The list author says: "Alec Wilder's AMERICAN POPULAR SONG The Great Innovators 1900-1950 was first published in 1972 and it remains the most stimulating, thorough, and influential book on its subject. Wilder was a talented songwriter himself and his book sparked a major renaissance of interest in the Broadway/Hollywood/Tin Pan Alley/jazz tradition of songwriting - or, as it's since become known, the Great American Songbook (or GAS). Tony Bennett called it "the Bible", and if it isn't definitive, that's because nothing could be. It goes through the canon, composer by composer, with first and last chapters on important individual songs by lesser-known writers. This list follows the book, song by song, citing (when available) one recording of every song examined or mentioned by Wilder.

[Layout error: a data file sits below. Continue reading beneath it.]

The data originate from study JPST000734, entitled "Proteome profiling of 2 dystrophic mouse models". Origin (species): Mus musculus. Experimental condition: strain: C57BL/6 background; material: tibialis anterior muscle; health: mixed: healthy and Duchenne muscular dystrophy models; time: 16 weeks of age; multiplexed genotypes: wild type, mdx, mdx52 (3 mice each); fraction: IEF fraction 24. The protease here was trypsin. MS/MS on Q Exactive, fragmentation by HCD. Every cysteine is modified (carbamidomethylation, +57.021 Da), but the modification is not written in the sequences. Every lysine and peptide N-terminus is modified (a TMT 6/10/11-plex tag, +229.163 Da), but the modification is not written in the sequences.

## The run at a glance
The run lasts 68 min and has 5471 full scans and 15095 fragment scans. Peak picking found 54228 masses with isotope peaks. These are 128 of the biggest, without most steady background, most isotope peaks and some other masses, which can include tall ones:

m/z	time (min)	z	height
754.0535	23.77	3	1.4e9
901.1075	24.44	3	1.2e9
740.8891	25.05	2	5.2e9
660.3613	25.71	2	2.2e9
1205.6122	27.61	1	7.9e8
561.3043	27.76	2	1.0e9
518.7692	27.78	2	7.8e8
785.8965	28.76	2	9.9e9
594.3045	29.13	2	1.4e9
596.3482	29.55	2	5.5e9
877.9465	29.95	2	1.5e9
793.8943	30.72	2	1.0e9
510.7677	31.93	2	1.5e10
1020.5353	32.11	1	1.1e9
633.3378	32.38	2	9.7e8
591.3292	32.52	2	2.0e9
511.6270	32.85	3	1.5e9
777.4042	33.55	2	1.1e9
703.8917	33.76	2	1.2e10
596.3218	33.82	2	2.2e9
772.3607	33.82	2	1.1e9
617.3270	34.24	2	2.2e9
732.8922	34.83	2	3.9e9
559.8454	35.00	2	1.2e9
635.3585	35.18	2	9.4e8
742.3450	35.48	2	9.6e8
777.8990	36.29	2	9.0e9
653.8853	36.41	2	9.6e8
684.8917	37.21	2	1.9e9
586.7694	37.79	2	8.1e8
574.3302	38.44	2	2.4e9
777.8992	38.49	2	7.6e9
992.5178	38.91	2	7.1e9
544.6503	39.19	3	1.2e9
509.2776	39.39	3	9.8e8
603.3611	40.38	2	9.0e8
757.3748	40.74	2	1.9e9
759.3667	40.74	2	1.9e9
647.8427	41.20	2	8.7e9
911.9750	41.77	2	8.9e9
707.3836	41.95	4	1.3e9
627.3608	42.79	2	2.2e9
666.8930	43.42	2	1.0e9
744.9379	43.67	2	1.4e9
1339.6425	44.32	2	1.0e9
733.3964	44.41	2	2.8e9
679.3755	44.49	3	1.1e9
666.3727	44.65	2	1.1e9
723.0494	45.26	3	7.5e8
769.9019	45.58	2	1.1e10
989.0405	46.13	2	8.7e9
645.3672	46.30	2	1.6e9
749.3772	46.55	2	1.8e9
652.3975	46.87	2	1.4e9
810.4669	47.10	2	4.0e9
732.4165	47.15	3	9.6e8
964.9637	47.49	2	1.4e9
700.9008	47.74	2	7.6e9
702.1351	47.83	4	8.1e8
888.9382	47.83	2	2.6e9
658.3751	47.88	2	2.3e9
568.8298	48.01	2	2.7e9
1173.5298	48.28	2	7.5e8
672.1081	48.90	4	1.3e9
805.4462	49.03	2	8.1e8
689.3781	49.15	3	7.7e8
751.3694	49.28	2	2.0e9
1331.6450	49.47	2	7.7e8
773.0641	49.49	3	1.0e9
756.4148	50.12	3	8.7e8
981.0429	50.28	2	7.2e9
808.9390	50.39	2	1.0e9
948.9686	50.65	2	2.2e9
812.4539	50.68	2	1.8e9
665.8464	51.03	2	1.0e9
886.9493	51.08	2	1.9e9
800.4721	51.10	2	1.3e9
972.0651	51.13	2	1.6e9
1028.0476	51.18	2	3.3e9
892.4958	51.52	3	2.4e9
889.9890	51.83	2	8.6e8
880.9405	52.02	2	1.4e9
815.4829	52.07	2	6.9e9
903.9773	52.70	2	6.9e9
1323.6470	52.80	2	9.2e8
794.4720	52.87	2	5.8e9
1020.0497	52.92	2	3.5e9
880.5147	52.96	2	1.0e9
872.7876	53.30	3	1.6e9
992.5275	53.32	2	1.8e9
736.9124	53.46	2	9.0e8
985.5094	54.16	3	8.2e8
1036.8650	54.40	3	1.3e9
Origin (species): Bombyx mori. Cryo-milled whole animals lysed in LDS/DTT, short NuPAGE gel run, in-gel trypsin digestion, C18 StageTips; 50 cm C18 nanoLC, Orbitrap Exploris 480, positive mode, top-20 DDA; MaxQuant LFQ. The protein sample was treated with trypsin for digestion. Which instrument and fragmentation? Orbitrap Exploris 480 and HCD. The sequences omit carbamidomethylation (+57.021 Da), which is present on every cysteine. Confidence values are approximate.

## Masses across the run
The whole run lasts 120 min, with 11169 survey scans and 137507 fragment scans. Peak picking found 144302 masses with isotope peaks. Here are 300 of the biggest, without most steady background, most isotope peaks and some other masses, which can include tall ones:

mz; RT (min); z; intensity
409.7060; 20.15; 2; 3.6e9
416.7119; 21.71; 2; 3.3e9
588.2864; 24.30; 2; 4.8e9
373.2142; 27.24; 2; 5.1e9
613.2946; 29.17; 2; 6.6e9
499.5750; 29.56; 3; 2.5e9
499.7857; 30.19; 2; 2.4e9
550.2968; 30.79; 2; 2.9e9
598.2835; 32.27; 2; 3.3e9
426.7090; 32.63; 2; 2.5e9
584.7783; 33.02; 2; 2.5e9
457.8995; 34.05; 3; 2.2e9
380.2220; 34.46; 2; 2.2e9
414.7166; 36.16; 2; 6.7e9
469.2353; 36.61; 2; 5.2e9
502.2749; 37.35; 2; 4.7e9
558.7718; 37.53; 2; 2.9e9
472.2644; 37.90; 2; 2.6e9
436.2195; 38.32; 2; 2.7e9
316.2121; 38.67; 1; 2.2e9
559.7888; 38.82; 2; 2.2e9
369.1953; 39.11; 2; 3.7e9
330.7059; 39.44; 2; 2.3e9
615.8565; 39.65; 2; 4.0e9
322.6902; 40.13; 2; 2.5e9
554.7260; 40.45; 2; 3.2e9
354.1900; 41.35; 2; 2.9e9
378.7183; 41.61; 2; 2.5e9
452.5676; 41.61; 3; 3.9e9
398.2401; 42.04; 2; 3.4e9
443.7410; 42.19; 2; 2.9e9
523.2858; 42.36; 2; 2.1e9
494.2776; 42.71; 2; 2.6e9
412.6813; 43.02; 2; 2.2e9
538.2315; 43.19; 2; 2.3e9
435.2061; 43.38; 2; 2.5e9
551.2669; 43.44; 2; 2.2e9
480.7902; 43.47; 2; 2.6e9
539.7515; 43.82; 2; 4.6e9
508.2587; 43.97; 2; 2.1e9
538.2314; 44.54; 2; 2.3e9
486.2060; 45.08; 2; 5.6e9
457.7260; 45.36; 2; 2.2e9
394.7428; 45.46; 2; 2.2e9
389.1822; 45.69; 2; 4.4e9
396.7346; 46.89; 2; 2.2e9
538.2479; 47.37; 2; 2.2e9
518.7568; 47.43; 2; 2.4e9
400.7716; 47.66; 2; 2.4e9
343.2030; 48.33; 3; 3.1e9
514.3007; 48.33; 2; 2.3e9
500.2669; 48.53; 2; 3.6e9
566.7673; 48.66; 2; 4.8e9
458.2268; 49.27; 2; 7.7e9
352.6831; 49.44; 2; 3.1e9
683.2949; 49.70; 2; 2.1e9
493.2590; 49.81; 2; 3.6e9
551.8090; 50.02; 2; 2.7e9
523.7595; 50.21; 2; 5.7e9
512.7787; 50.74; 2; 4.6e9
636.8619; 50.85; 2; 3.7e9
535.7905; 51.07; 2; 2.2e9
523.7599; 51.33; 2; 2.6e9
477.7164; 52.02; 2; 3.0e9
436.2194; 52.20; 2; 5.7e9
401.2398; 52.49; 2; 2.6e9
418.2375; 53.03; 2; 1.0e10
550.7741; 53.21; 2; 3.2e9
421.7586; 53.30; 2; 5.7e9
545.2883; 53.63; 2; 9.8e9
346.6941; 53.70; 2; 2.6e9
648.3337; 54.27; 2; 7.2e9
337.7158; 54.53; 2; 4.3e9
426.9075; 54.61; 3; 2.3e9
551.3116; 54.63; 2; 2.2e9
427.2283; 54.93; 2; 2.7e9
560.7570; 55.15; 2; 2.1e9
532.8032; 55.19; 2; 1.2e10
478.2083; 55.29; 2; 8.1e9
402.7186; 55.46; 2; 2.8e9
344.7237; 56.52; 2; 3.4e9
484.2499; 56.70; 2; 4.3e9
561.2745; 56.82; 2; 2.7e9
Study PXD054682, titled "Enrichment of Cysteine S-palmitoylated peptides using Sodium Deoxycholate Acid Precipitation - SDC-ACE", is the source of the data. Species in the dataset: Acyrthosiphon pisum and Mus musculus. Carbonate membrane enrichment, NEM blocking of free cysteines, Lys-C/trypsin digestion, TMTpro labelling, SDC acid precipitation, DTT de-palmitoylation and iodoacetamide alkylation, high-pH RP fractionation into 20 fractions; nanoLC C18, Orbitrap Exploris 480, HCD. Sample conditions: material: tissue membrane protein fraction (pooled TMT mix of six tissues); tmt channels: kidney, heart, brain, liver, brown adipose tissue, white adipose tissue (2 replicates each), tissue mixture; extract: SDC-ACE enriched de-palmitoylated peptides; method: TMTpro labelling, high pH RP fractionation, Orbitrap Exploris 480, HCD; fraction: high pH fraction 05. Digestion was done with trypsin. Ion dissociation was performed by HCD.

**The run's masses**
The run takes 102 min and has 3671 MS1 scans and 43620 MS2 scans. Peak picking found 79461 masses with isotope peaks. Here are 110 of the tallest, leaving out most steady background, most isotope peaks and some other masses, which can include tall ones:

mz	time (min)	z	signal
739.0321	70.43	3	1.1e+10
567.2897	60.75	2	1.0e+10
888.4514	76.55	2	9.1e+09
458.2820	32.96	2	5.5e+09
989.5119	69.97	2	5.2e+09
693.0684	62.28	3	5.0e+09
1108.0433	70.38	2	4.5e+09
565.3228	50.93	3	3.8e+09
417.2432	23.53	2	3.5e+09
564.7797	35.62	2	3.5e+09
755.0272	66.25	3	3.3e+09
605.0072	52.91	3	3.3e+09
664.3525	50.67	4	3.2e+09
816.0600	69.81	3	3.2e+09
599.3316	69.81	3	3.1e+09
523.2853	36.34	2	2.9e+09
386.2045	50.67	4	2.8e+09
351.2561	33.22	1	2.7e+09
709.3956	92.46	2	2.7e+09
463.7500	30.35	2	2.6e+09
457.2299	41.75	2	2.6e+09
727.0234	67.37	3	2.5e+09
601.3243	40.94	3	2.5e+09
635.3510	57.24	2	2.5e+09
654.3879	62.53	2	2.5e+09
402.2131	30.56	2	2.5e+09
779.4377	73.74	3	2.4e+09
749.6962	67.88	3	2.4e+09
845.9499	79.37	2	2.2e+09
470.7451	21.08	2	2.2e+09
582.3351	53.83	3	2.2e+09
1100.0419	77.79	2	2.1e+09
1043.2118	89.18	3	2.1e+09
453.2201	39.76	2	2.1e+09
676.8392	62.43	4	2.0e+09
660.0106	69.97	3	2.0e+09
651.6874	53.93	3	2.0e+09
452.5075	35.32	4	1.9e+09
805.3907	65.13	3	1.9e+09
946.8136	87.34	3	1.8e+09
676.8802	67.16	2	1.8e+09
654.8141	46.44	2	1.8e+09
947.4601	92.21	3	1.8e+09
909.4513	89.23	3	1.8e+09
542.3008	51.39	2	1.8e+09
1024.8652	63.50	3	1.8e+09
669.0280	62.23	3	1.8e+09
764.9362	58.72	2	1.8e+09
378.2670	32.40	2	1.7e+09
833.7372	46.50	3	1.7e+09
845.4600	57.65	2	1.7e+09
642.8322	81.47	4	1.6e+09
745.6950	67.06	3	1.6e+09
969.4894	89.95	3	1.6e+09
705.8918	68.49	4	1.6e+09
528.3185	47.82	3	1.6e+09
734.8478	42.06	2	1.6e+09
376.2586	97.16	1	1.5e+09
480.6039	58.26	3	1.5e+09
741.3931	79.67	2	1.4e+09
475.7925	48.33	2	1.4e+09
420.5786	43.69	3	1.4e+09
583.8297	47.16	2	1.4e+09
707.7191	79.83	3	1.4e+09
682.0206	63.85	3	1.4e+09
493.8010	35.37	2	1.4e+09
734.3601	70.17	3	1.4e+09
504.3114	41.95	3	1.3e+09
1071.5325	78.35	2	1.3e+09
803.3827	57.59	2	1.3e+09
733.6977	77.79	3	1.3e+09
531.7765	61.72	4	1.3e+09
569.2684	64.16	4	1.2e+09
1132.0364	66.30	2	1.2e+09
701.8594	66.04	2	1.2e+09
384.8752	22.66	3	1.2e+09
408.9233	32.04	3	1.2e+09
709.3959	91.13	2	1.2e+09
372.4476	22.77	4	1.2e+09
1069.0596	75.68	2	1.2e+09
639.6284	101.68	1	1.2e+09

Chapter 1 THE TRANSITION ERA: 1885 TO WORLD WAR I"
"Jeannie with the Light Brown Hair (Stephen Foster, music and lyric - 1854) Father Sydney MacEwan "formal...handled in a highly musical fashion, yet it contained none of the native quality...a quality clearly rooted in Negro life and Negro music""
"De Camptown Races (Stephen Foster, music and lyric - 1850) Pete Seeger "even though [Foster] added to the body of steretype blackface music, he DID at times use his rare gift as a melodist to rise - SOAR - above such music""
"Old Black Joe (Stephen Foster, music and lyric - 1860) The Robert Shaw Chorale "granting...all its limiting stereotype characteristics, one must still recognize the direct impact of Negro church music in Foster's best songs""
"Some of These Days (Shelton Brooks, music and lyric - 1910) Sophie Tucker "perhaps THE landmark of the transition era...a straightforward, well-written rhythm ballad...it never repeats its initial idea""